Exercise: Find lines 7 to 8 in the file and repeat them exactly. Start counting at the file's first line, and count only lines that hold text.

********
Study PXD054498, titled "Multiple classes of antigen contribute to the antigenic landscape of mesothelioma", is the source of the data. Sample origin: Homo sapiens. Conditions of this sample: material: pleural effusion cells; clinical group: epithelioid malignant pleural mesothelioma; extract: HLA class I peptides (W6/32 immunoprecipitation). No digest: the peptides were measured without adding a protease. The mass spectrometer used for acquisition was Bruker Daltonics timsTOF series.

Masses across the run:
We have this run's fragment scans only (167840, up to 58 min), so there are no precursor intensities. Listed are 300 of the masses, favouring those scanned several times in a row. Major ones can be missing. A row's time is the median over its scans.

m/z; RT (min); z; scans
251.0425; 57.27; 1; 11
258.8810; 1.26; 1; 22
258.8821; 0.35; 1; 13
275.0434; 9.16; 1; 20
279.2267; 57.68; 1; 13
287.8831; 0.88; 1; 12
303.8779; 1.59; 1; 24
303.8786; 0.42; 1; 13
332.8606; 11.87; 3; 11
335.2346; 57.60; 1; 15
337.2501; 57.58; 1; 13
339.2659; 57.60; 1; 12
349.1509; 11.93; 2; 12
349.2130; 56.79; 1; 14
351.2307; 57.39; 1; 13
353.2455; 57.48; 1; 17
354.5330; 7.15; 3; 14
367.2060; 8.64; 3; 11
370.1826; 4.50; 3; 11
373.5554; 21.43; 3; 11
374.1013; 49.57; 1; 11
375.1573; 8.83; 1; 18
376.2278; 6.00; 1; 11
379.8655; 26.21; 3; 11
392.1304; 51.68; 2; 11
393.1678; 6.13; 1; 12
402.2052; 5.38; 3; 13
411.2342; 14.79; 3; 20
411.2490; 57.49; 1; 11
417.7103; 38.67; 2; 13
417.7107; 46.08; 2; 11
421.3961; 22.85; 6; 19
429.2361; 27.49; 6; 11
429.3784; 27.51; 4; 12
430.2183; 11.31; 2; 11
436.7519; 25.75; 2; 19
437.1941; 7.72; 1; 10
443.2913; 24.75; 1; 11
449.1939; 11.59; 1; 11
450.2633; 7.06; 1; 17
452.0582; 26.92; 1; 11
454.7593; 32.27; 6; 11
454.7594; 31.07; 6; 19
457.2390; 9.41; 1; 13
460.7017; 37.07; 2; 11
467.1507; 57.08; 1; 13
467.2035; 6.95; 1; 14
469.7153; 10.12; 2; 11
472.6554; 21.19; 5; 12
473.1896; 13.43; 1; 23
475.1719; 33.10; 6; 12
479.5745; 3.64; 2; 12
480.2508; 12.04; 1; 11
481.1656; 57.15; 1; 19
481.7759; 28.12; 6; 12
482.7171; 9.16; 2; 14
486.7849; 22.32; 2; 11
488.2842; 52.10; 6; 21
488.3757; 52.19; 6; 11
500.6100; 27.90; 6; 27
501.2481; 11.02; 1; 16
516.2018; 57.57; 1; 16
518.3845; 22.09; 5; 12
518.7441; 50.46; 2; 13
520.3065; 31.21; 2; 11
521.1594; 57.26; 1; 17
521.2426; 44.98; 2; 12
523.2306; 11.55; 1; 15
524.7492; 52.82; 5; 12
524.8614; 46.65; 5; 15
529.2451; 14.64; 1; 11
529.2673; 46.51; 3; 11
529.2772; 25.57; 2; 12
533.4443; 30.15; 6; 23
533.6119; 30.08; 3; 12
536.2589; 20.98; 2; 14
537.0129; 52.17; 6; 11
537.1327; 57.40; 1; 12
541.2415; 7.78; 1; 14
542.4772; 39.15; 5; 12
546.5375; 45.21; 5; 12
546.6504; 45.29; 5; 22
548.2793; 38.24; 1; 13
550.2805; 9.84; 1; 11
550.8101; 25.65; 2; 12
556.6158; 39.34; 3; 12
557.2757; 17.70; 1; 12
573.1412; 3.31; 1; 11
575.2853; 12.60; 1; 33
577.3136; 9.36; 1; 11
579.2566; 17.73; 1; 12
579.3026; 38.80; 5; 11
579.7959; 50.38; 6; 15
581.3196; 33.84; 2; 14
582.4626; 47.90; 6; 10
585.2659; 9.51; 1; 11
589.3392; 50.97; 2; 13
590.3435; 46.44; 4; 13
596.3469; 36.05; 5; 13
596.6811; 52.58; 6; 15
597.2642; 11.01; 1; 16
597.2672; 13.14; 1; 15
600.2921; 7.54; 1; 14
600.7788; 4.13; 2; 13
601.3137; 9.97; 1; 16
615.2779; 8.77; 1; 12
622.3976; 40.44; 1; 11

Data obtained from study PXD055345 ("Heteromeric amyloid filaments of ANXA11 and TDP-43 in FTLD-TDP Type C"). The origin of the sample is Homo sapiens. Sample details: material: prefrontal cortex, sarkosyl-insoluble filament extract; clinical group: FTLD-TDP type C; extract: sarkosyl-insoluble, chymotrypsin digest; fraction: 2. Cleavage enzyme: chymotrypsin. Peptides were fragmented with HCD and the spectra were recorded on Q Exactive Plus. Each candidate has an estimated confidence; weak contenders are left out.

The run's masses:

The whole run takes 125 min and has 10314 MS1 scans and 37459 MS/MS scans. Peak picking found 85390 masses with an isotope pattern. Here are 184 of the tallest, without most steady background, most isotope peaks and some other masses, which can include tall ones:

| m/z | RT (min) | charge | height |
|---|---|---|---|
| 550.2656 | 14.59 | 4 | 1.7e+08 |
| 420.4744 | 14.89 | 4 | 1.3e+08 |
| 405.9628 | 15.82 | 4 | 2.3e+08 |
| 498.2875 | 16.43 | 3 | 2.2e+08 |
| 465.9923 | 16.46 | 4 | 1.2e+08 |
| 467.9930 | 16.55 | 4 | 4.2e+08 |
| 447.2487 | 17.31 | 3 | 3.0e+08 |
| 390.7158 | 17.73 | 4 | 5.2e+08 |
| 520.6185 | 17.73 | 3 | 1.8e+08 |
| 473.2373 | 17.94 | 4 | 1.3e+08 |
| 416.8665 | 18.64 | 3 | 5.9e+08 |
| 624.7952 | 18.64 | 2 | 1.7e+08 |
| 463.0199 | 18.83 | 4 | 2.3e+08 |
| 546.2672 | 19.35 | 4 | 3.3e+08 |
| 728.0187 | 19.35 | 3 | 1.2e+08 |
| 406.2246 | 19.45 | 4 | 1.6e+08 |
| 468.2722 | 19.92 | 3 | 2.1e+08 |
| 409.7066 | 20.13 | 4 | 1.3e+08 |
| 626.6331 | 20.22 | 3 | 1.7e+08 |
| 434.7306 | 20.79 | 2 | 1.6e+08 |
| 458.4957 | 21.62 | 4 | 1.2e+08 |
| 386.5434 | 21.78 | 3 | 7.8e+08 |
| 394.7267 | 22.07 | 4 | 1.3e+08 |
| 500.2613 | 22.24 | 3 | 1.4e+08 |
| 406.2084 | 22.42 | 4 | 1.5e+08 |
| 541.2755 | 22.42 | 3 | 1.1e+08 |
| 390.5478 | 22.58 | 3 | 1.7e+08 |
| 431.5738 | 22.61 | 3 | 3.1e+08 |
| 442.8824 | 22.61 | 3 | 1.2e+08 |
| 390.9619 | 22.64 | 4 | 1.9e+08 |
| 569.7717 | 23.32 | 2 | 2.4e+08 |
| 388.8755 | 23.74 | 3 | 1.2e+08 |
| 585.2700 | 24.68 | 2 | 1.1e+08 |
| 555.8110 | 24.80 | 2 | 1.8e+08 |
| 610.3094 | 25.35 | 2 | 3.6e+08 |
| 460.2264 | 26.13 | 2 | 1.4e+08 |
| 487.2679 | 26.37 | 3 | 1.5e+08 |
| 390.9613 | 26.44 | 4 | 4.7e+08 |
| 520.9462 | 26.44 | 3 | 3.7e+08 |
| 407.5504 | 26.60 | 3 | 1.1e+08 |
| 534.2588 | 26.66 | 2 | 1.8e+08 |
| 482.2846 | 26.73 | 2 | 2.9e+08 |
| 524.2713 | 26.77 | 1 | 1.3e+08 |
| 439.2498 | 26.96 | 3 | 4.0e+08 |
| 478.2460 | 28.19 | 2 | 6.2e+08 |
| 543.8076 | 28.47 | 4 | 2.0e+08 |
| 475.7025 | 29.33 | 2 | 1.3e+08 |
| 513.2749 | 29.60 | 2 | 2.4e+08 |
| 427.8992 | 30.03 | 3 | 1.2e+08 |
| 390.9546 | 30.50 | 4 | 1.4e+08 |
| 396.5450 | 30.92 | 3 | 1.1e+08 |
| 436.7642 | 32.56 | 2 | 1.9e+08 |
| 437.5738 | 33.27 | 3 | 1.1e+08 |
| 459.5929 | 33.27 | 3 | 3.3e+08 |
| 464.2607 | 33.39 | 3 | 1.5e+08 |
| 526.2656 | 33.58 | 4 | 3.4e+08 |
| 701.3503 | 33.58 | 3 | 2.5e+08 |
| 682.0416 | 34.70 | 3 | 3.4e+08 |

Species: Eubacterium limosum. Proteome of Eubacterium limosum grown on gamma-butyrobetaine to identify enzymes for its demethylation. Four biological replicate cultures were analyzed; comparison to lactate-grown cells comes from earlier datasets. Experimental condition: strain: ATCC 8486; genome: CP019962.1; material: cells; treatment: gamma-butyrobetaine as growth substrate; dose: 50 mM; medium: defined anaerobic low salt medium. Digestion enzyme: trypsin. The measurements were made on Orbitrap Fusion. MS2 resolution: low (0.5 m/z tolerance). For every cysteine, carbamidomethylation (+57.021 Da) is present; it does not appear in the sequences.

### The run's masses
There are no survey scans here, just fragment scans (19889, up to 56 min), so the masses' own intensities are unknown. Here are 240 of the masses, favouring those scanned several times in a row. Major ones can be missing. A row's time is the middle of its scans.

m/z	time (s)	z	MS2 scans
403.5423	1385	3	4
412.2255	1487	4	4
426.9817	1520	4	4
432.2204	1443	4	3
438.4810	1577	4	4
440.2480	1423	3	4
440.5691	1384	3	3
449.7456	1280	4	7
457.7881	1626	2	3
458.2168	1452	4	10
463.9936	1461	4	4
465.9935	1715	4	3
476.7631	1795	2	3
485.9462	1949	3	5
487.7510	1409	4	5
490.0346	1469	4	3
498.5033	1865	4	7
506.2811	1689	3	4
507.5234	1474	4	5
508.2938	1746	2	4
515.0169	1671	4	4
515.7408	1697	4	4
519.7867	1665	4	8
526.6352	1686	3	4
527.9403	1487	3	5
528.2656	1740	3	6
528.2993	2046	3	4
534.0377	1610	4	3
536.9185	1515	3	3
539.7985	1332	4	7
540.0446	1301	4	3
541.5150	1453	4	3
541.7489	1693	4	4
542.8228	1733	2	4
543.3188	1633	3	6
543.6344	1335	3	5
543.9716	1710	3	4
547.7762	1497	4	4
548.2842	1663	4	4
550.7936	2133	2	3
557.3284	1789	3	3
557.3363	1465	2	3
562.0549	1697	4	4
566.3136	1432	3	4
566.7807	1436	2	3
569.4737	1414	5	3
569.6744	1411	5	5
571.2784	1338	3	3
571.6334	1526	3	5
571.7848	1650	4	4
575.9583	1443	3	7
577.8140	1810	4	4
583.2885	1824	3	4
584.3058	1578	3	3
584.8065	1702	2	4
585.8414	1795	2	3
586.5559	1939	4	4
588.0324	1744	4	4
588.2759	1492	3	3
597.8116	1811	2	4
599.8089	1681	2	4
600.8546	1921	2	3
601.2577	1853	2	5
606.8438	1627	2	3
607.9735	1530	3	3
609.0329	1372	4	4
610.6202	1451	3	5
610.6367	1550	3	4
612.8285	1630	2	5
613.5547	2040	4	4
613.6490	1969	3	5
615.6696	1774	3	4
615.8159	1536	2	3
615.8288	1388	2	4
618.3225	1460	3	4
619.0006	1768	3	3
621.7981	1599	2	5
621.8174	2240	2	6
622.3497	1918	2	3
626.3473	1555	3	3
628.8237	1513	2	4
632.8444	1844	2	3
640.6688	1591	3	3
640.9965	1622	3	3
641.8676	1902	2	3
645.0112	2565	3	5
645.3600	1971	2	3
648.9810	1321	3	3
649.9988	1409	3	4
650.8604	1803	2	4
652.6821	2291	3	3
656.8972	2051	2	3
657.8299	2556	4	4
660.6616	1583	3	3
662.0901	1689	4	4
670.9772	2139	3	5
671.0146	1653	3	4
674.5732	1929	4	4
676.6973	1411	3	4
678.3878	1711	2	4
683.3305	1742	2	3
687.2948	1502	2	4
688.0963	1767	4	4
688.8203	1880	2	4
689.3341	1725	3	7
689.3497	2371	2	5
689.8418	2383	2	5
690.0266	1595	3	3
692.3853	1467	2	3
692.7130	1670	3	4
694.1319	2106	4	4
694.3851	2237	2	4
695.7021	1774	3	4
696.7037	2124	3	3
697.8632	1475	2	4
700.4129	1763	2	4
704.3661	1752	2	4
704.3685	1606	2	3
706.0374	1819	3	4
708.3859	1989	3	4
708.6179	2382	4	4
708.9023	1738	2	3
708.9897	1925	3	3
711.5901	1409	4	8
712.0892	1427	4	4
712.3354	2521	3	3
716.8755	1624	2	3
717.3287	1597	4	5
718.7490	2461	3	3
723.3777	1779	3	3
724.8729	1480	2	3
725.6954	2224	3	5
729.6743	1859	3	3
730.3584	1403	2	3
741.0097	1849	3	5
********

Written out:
258.8821; 0.35; 1; 13
275.0434; 9.16; 1; 20